Rick Bowmer, AP
Matt Easton poses for a photograph as he sits in a park Monday, April 29, 2019, in Cottonwood Heights. Easton, a gay student, came out during a valedictorian speech at BYU in Provo.

PROVO — Matt Easton spent Monday talking to national news reporters, the last thing on his mind when he nervously stood Friday as a valedictorian and spoke during a BYU college convocation at the Marriott Center and said, "I stand before my family, friends and graduating class today to say that I am proud to be a gay son of God."

It was the first time Easton, 24, who earned a 4.0 GPA on the way to a political science degree, had come out publicly. Over the weekend and into Monday he became the subject of national headlines in publications ranging from the Washington Post to Fox News.

One reason for the national attention is the supportive cheers and applause that broke out in the Marriott Center and interrupted his talk.

"I mean, the reaction was better than what I could ever have imagined," said Easton, of Cottonwood Heights. "Four years ago it would have been impossible for me to imagine that I would come out to my entire college. It is a phenomenal feeling and it is a victory for me. I wanted to make sure that my speech and what I was saying, I was doing it for myself and not to push someone else's agenda. … I just wanted to be true and authentic to myself."

Easton spoke Friday morning at the college convocation for the 1,135 graduates of BYU's College of Family, Home, and Social Sciences. He was one of a more than a half-dozen valedictorians of different programs within the college but was selected to speak by faculty after answering a questionnaire about his college achievements, which included undergraduate research that resulted in a paper that may be published and time spent in the a cappella group "Beyond Measure."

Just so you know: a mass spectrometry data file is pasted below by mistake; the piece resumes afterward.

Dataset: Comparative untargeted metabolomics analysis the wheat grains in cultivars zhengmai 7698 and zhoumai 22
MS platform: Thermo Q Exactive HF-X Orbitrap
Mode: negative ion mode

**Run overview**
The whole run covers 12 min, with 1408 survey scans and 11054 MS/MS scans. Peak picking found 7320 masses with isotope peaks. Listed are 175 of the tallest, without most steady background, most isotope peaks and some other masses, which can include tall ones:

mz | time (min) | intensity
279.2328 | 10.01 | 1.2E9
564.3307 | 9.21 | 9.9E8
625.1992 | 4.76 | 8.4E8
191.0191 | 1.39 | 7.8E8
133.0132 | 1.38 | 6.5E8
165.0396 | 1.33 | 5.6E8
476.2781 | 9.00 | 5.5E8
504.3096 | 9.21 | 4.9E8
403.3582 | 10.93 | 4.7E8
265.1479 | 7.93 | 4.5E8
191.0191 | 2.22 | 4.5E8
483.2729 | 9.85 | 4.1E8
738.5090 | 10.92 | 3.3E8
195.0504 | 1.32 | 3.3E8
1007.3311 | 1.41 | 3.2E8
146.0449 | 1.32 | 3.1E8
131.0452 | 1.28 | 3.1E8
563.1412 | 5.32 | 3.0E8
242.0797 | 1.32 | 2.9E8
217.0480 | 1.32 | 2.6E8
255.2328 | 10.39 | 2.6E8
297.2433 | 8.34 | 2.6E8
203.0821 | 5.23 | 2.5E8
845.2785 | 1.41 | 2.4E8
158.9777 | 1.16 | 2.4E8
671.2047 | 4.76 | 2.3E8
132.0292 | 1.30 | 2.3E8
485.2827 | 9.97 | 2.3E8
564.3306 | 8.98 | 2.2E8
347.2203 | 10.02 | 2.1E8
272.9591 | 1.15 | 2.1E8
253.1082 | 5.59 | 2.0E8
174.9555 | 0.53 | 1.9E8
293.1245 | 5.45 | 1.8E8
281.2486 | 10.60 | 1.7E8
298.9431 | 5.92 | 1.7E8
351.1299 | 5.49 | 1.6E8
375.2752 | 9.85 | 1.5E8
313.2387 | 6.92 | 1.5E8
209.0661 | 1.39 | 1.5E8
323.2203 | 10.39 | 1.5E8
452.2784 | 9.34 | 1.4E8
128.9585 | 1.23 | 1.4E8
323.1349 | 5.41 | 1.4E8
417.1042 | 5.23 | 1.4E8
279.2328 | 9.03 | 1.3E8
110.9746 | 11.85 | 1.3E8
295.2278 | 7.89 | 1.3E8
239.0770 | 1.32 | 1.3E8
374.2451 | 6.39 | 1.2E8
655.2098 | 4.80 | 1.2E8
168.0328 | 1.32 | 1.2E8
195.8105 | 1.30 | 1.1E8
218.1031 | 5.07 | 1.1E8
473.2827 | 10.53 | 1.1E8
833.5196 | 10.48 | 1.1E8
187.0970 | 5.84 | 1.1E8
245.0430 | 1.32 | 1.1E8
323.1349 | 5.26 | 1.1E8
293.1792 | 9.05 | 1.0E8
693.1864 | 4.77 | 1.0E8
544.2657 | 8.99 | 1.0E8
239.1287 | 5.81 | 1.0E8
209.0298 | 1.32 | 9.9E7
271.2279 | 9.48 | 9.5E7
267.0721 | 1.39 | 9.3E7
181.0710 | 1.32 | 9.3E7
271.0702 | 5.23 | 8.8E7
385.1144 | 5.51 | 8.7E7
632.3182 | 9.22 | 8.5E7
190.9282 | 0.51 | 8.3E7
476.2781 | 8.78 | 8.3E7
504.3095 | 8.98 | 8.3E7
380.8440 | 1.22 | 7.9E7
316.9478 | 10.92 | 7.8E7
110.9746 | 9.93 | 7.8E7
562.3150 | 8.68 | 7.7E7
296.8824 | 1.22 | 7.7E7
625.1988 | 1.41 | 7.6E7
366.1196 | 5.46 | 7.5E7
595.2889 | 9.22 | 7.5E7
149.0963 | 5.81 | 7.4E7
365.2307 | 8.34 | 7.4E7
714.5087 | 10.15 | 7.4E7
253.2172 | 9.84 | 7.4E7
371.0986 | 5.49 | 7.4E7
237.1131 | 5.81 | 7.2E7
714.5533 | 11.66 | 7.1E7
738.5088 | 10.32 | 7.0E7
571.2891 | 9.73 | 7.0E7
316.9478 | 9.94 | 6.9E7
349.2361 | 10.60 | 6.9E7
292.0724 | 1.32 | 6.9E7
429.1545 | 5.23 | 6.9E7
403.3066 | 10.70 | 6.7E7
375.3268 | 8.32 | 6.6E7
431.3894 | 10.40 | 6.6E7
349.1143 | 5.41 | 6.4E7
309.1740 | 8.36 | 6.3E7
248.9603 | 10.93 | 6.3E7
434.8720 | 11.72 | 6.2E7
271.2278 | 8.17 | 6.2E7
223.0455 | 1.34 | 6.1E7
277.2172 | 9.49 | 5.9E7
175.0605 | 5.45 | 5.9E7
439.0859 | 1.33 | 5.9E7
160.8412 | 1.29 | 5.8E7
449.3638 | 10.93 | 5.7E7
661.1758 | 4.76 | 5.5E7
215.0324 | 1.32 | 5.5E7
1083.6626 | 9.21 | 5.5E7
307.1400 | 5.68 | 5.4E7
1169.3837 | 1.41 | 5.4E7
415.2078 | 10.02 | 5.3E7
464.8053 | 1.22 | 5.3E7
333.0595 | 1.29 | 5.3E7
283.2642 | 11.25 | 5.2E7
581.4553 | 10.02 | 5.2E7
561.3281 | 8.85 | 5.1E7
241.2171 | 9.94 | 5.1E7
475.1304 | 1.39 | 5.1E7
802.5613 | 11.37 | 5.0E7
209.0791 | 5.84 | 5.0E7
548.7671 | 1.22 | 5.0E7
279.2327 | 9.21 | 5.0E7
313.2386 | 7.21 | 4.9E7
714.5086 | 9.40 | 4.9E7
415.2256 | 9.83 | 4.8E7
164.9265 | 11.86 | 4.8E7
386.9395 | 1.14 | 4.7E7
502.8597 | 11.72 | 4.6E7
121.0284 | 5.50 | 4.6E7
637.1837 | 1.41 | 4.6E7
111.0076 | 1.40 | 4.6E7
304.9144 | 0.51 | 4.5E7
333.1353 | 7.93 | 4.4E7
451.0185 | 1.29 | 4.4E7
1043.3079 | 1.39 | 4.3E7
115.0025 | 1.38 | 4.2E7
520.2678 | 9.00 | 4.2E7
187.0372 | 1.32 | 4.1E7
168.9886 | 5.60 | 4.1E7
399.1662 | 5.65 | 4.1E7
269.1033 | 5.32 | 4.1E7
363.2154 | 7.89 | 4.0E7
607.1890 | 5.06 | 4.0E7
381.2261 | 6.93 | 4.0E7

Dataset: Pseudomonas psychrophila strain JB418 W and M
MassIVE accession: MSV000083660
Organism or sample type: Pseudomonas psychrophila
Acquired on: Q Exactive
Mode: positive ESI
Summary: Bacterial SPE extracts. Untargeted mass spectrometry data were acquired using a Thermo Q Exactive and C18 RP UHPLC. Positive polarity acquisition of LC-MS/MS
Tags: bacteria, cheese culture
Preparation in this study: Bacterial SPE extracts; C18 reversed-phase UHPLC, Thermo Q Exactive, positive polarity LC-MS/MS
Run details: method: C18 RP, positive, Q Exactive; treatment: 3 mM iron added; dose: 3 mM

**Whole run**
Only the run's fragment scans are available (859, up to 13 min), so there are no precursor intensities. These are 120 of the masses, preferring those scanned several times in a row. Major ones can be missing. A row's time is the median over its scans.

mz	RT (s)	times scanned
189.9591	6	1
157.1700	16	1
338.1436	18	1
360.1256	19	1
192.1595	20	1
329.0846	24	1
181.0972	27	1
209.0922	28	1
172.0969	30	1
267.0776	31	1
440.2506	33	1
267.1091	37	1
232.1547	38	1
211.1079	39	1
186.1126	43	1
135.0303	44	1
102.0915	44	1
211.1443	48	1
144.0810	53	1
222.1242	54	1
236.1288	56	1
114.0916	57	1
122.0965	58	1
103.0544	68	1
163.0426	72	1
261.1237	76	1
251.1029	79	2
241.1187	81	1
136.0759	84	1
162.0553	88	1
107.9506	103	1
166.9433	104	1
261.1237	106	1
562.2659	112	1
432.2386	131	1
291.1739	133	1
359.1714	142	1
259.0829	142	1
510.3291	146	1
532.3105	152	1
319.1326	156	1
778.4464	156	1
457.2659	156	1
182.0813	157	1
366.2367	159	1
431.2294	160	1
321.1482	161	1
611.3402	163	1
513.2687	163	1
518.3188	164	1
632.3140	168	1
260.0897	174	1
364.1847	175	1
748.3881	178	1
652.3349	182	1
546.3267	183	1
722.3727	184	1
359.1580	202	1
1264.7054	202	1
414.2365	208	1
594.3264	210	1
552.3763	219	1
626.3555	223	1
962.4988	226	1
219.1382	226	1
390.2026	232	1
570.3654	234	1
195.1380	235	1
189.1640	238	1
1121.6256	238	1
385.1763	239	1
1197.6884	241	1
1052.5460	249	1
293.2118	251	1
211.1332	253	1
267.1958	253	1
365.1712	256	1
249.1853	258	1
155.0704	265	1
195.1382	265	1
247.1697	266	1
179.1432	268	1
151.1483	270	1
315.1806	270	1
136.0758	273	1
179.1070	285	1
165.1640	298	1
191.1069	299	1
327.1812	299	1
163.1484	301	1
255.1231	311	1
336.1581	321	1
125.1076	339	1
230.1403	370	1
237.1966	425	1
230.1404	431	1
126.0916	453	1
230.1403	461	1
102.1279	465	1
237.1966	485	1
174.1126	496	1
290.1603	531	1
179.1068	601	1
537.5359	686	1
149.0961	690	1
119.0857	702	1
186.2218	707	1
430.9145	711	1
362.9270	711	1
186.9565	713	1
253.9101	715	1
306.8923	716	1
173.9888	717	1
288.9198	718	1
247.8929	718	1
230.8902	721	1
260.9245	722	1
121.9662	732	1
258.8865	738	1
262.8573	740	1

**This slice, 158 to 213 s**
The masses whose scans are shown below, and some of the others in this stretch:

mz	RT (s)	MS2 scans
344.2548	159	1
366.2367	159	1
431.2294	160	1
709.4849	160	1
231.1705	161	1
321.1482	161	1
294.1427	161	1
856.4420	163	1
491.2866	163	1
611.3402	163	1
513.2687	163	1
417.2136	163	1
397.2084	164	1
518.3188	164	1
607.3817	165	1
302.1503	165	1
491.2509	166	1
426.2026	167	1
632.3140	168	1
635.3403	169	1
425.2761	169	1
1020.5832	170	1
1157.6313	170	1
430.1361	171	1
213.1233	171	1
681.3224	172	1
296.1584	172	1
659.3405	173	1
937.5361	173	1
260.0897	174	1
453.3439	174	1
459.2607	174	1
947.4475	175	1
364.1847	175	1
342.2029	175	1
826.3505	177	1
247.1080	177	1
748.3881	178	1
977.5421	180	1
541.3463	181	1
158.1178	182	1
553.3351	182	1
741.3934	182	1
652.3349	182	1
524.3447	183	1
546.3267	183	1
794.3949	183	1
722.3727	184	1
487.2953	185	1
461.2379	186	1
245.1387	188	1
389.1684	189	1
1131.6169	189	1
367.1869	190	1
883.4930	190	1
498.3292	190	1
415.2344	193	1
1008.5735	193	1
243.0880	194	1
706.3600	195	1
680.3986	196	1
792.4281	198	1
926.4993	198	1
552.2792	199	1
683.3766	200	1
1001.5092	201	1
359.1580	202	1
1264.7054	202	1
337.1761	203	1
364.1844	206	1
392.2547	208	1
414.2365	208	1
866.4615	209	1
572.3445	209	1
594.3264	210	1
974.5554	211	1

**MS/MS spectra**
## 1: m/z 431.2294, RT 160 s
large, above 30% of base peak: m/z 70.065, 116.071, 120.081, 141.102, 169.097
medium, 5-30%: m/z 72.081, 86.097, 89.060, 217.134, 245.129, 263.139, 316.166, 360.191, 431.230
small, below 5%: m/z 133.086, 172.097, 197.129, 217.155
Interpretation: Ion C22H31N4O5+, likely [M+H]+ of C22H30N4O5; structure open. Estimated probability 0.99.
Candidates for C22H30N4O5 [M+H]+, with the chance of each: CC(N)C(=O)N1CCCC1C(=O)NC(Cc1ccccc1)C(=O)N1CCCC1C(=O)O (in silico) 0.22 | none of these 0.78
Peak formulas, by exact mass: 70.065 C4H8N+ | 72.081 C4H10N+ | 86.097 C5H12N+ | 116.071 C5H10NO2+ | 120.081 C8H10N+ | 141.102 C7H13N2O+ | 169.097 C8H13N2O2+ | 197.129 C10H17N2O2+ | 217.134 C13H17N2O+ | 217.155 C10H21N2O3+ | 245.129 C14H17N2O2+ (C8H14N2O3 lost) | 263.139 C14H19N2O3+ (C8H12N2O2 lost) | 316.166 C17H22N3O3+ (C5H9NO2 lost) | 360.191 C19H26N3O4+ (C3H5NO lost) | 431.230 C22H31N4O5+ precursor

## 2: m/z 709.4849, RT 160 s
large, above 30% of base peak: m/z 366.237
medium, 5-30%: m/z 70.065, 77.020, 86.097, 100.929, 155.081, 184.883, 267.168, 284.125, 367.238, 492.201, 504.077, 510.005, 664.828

Some media incorrectly reported that Easton spoke at BYU's commencement, but that larger event for all of the university's 6,960 graduates from the entire school year — a record — took place on Thursday.

Easton said he had to submit his remarks to the dean's office for approval. The remarks were approved, confirmed the college dean, Ben Ogles, who made news last year when he said in a campus devotional that the doctrine of The Church of Jesus Christ of Latter-day Saints repudiates sexual assault and requires consent for all sexual contact.

The convocation's main speaker on Friday was former Apple vice president Greg Porter, who returned to BYU this year to finish his degree and graduated with his son. Easton said his experience during the speech and since has been a pleasant surprise. He has been contacted by CNN, the New York Times, Good Morning America and others.

"To give that speech and have the amount of support that has flooded in for me — and the love — has just been overwhelming," he said. "My whole life, I feel like I've been trying to fulfill obligations for others and this speech is the first step in learning how to take care of myself and listen to what's important to me."

Easton served as a Latter-day Saint missionary speaking Korean in the Australia Sydney Mission. He said he postponed thoughts about his sexuality until he returned and began school at BYU amid questions from others about dating, marriage and family.

He called BYU a mixed bag for lesbian, gay, bisexual, transgender and queer students. He shared his same-sex attraction with some friends and faculty and found support but said he also hurt when he sometimes heard an off-hand comment from another student.

Another reason for the national attention is the reputation that comes with BYU's annual rank among the nation's most LGBTQ-unfriendly schools in the Princeton Review. Easton said the lack of a campus LGBT club sends a signal to others.